Daycare to remain open, for now 

Millennium Place Society to issue request for proposals for third party to operate day care

click to enlarge Bear Necessity The MY Millennium Place Society agreed this week to take proposals to run the Teddy Bear Daycare which was originally slated to be closed this month.
  • Bear Necessity The MY Millennium Place Society agreed this week to take proposals to run the Teddy Bear Daycare which was originally slated to be closed this month.

Even though Teddy Bear Daycare will cease operation at the end of this month, day care has not been completely scrapped from Maurice Young Millennium Place Society’s agenda.

In reaction to public outcry, the society has decided to issue a request for proposals for a third-party to operate the day care space for a 12-month period, which could begin as early as July 1 st this year.

This announcement was made in a joint statement issued by the society and the Whistler Blackcomb Foundation after the two groups met Tuesday, June 3 to discuss the society’s decision to shut the doors on Teddy Bear Daycare.

Sue Adams, chair of the society board, said the board had discussed possibly opening up the facility to be operated by a third party at the last board meeting when reviewing the community reaction to close the current day care.

“It just seemed like it was a compromise, and our board had discussed this at our last board meeting saying that if there was a third party operator willing to come in, then we would certainly entertain that,” said Adams.

“We decided that we could still continue with what we do as a society at this point, and continue to work around the day care.”

Kathie Watters, customer for Teddy Bear Daycare, said she was excited to hear the latest news.

“We are thrilled,” said Watters.

“This is great news to know that all of our efforts with petitions and council meetings and meetings with the board of directors were successful. It is nice to see that us little people, the backbone of the community, are not getting pushed around and we are actually listened to. This is huge.”

Watters said with the closing of Teddy Bear Daycare, she had been looking at other options for her daughter that “weren’t the greatest.”

“This is a huge relief that things are going to stay the same and my daughter can stay with her friends and hopefully the same care givers,” she said.

At least two operators, Whistler-Blackcomb and Mark Warner Whistler Day Care, have separately announced interest over the past few months to operate the day care as a third-party.

But in a letter issued by the society on May 16, and distributed at the following council meeting, the society rejected both groups’ offers.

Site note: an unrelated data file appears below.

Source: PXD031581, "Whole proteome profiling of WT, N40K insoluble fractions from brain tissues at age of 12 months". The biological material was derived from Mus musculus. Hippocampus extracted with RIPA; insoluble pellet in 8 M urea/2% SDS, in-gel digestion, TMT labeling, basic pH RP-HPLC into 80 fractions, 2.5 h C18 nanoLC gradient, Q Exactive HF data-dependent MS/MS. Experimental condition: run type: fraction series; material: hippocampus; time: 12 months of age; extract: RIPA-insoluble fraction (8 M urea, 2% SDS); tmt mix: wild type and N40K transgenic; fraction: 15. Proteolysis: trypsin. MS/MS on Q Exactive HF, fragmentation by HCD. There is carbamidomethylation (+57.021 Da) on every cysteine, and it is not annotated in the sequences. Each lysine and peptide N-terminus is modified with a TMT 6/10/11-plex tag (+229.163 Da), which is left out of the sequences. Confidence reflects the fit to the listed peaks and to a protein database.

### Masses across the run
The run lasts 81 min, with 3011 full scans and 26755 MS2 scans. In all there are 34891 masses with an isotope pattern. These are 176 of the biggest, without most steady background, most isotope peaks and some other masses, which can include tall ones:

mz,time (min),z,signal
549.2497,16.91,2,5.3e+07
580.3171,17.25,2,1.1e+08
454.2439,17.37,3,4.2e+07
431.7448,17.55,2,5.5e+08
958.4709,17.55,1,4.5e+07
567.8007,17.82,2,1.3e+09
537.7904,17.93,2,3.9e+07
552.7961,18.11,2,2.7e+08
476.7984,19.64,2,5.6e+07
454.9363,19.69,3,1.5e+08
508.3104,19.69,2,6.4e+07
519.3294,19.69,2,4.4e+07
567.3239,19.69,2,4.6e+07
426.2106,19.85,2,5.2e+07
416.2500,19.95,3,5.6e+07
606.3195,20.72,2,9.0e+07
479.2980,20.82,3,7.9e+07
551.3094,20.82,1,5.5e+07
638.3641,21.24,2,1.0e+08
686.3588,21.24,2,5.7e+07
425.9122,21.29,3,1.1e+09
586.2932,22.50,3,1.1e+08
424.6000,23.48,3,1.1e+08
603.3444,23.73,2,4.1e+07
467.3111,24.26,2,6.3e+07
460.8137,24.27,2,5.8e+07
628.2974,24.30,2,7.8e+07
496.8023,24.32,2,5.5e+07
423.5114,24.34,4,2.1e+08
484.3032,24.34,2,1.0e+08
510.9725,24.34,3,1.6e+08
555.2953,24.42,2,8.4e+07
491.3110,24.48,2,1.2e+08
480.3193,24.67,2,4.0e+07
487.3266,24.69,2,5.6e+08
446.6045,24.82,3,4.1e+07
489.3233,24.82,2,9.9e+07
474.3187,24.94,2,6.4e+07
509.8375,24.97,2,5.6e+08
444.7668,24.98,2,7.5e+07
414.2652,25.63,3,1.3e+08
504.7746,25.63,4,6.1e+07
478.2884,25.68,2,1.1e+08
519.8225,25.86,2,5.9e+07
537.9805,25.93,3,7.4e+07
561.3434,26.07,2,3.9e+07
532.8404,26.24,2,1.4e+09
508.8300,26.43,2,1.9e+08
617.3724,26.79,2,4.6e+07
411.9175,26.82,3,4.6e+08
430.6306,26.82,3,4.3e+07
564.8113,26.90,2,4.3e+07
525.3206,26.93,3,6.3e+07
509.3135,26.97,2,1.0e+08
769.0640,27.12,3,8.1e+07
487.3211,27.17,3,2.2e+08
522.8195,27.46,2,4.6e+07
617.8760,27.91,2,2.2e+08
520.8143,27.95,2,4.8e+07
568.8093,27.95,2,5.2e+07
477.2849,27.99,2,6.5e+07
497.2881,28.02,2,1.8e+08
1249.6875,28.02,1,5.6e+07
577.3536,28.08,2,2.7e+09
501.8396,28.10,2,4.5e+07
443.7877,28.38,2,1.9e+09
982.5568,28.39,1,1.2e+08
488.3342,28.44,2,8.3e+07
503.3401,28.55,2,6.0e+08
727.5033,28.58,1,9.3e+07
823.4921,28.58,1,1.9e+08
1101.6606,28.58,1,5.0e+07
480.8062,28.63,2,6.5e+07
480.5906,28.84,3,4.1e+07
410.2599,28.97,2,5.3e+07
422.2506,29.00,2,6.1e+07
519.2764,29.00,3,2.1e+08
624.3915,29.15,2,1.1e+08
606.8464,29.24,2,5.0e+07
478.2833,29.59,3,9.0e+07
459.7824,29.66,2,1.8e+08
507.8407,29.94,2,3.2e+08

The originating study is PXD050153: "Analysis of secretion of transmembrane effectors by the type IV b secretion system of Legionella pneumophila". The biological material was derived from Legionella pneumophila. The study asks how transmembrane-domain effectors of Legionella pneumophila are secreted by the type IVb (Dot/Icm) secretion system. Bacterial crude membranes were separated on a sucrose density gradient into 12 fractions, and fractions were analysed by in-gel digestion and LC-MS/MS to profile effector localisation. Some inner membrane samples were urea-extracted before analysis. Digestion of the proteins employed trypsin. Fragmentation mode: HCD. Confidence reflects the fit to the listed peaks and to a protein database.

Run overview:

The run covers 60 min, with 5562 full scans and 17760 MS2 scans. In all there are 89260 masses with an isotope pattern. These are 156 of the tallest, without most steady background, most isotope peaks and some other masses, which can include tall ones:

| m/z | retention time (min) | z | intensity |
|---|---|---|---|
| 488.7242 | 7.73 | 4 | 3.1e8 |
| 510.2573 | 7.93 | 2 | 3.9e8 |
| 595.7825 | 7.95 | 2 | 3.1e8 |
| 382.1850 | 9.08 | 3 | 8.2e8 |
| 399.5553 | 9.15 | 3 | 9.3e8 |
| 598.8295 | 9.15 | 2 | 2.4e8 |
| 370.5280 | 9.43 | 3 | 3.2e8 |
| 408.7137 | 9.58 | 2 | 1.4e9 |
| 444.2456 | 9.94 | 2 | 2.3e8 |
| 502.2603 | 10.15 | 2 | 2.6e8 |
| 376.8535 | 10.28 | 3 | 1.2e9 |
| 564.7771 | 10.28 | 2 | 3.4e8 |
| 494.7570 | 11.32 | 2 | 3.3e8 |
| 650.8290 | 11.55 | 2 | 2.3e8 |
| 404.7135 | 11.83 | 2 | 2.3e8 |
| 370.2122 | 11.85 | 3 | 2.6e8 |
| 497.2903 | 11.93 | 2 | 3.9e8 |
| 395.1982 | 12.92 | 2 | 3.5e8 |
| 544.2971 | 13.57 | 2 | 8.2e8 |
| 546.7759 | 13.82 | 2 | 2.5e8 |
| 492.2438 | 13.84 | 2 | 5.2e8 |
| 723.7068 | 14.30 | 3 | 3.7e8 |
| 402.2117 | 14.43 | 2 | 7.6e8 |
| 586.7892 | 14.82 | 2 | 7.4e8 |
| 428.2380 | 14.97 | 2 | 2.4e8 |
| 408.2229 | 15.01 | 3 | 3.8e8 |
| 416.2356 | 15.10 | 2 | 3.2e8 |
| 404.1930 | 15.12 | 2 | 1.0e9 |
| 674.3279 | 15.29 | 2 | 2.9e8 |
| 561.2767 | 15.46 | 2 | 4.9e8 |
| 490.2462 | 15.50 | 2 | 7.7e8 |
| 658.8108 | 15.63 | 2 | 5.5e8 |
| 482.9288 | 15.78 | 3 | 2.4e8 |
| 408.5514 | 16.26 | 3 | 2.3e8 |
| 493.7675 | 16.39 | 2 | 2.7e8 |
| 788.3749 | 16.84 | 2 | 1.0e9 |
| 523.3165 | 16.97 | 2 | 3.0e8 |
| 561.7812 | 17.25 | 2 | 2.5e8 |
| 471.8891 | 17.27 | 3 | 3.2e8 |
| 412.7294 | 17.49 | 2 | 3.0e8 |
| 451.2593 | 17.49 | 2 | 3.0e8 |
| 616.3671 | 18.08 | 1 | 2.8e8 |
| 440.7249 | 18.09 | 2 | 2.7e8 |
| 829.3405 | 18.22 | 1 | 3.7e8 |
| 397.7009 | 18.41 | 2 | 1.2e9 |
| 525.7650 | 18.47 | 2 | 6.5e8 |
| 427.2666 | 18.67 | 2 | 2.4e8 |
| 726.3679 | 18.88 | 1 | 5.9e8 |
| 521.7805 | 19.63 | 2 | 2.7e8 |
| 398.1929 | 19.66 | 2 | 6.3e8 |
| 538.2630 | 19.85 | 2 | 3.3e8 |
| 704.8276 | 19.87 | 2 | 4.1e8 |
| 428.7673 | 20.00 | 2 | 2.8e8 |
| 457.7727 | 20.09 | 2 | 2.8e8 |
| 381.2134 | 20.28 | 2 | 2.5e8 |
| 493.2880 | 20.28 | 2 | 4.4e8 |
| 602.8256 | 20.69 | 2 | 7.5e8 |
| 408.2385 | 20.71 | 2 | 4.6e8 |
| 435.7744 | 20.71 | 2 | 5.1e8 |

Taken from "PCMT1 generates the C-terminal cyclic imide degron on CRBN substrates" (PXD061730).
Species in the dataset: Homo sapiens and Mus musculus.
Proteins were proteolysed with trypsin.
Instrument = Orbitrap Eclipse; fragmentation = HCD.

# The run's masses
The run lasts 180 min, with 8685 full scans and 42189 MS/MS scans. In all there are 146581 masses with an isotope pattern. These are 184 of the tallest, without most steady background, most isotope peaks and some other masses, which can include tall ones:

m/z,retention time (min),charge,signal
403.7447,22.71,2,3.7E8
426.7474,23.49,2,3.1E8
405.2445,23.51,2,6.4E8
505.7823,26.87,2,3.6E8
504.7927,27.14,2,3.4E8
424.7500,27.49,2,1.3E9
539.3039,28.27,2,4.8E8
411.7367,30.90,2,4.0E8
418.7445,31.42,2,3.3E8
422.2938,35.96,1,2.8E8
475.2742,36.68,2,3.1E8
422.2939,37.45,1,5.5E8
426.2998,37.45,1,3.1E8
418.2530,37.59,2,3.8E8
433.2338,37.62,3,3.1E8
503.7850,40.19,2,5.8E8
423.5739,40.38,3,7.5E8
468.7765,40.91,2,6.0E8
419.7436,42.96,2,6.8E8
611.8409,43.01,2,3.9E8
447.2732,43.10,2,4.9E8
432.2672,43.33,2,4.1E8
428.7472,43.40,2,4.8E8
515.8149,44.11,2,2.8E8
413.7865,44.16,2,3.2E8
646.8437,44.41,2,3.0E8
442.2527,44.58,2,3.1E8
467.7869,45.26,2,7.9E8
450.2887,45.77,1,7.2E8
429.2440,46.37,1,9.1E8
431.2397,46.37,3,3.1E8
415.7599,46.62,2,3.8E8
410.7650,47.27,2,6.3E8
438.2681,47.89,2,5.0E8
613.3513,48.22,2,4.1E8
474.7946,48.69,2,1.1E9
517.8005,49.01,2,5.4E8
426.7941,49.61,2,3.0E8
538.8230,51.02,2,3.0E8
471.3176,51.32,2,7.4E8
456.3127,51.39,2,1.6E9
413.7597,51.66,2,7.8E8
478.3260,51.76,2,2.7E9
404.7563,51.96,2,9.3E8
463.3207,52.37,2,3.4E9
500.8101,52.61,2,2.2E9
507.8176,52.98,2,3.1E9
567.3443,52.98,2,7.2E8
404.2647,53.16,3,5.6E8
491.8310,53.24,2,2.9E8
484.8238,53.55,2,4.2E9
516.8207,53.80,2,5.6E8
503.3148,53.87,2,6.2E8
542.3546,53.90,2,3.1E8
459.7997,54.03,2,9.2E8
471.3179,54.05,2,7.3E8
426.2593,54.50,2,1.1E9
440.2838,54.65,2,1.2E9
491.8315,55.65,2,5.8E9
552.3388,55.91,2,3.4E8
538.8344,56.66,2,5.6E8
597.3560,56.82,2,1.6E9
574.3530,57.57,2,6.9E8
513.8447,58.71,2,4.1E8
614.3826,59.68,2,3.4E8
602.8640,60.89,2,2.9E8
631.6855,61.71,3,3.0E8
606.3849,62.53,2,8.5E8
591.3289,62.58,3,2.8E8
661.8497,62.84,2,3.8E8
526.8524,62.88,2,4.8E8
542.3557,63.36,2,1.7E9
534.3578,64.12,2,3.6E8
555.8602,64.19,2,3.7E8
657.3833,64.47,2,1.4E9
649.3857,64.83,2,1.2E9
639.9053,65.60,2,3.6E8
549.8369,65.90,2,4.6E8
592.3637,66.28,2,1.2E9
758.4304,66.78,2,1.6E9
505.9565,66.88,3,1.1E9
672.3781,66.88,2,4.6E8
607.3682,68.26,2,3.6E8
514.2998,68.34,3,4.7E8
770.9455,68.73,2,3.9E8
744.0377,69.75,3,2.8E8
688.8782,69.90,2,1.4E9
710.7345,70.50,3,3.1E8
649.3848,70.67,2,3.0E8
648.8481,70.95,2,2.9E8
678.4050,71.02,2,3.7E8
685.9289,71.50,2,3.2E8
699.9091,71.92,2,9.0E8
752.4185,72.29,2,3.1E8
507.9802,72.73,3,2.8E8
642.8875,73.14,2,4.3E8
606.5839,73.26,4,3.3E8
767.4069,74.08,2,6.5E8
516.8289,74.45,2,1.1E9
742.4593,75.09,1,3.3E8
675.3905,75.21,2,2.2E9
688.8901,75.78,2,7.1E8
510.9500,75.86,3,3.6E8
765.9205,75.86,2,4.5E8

“We did not anticipate the interest expressed by Whistler Blackcomb (and Mark Warner Group) to operate daycare in the Teddy Bear space,” read the letter, which was signed by board of directors members Adams, vice-chair Diana Lyons and treasurer Fiona Famulak.

“We discussed this as a board and concluded that we cannot entertain offers because of the potential impact on our charitable status.”

Now that the society has agreed to look at a third-party operator, both Whistler-Blackcomb and the Mark Warner group intend to submit proposals.

“Obviously there has been a lot of community funds put into it over the years, and our staff have indicated to us that there is a need for that kind of day care in town, based on its proximity to the village and our operations,” said Otto Kamstra from Whistler-Blackcomb.

He added that even though there is enough day care space in town, Spring Creek is hard to get to for families living north of Creekside.

“I hope this gets resolved,” said Kamstra on Wednesday afternoon.

“I think there is a lot of parents out there that are quite concerned. I’ve gotten a couple calls already this morning, asking what is going on.”

James Arnold, Canadian operating manager for the U.K.-based Mark Warner group, also said his group would like to operate the day care.

“We are just trying to do everything we can to help out the childcare situation in Whistler,” said Arnold.

“I think whoever gets it will increase the opportunity in the selection of the parents, which is most important I think.”

The issue received attention after local parents spoke out about the need for the day care centre to stay open, underlined by a petition organized by parent Jennifer Abbot which garnered over 300 signatures.

The joint statement issued MY Millennium Place Society and Whistler Blackcomb Foundation also announced that several studies will be done over the next year to assess Whistler’s future childcare needs, including an assessment by the Childcare Working Group.

A functional review of MY Place will also be done and an economic impact study of arts and culture will be conducted.

The MY Place Society will cease operation of Teddy Bear Daycare on June 30, but the space will not be altered or re-purposed until the above analyses are completed.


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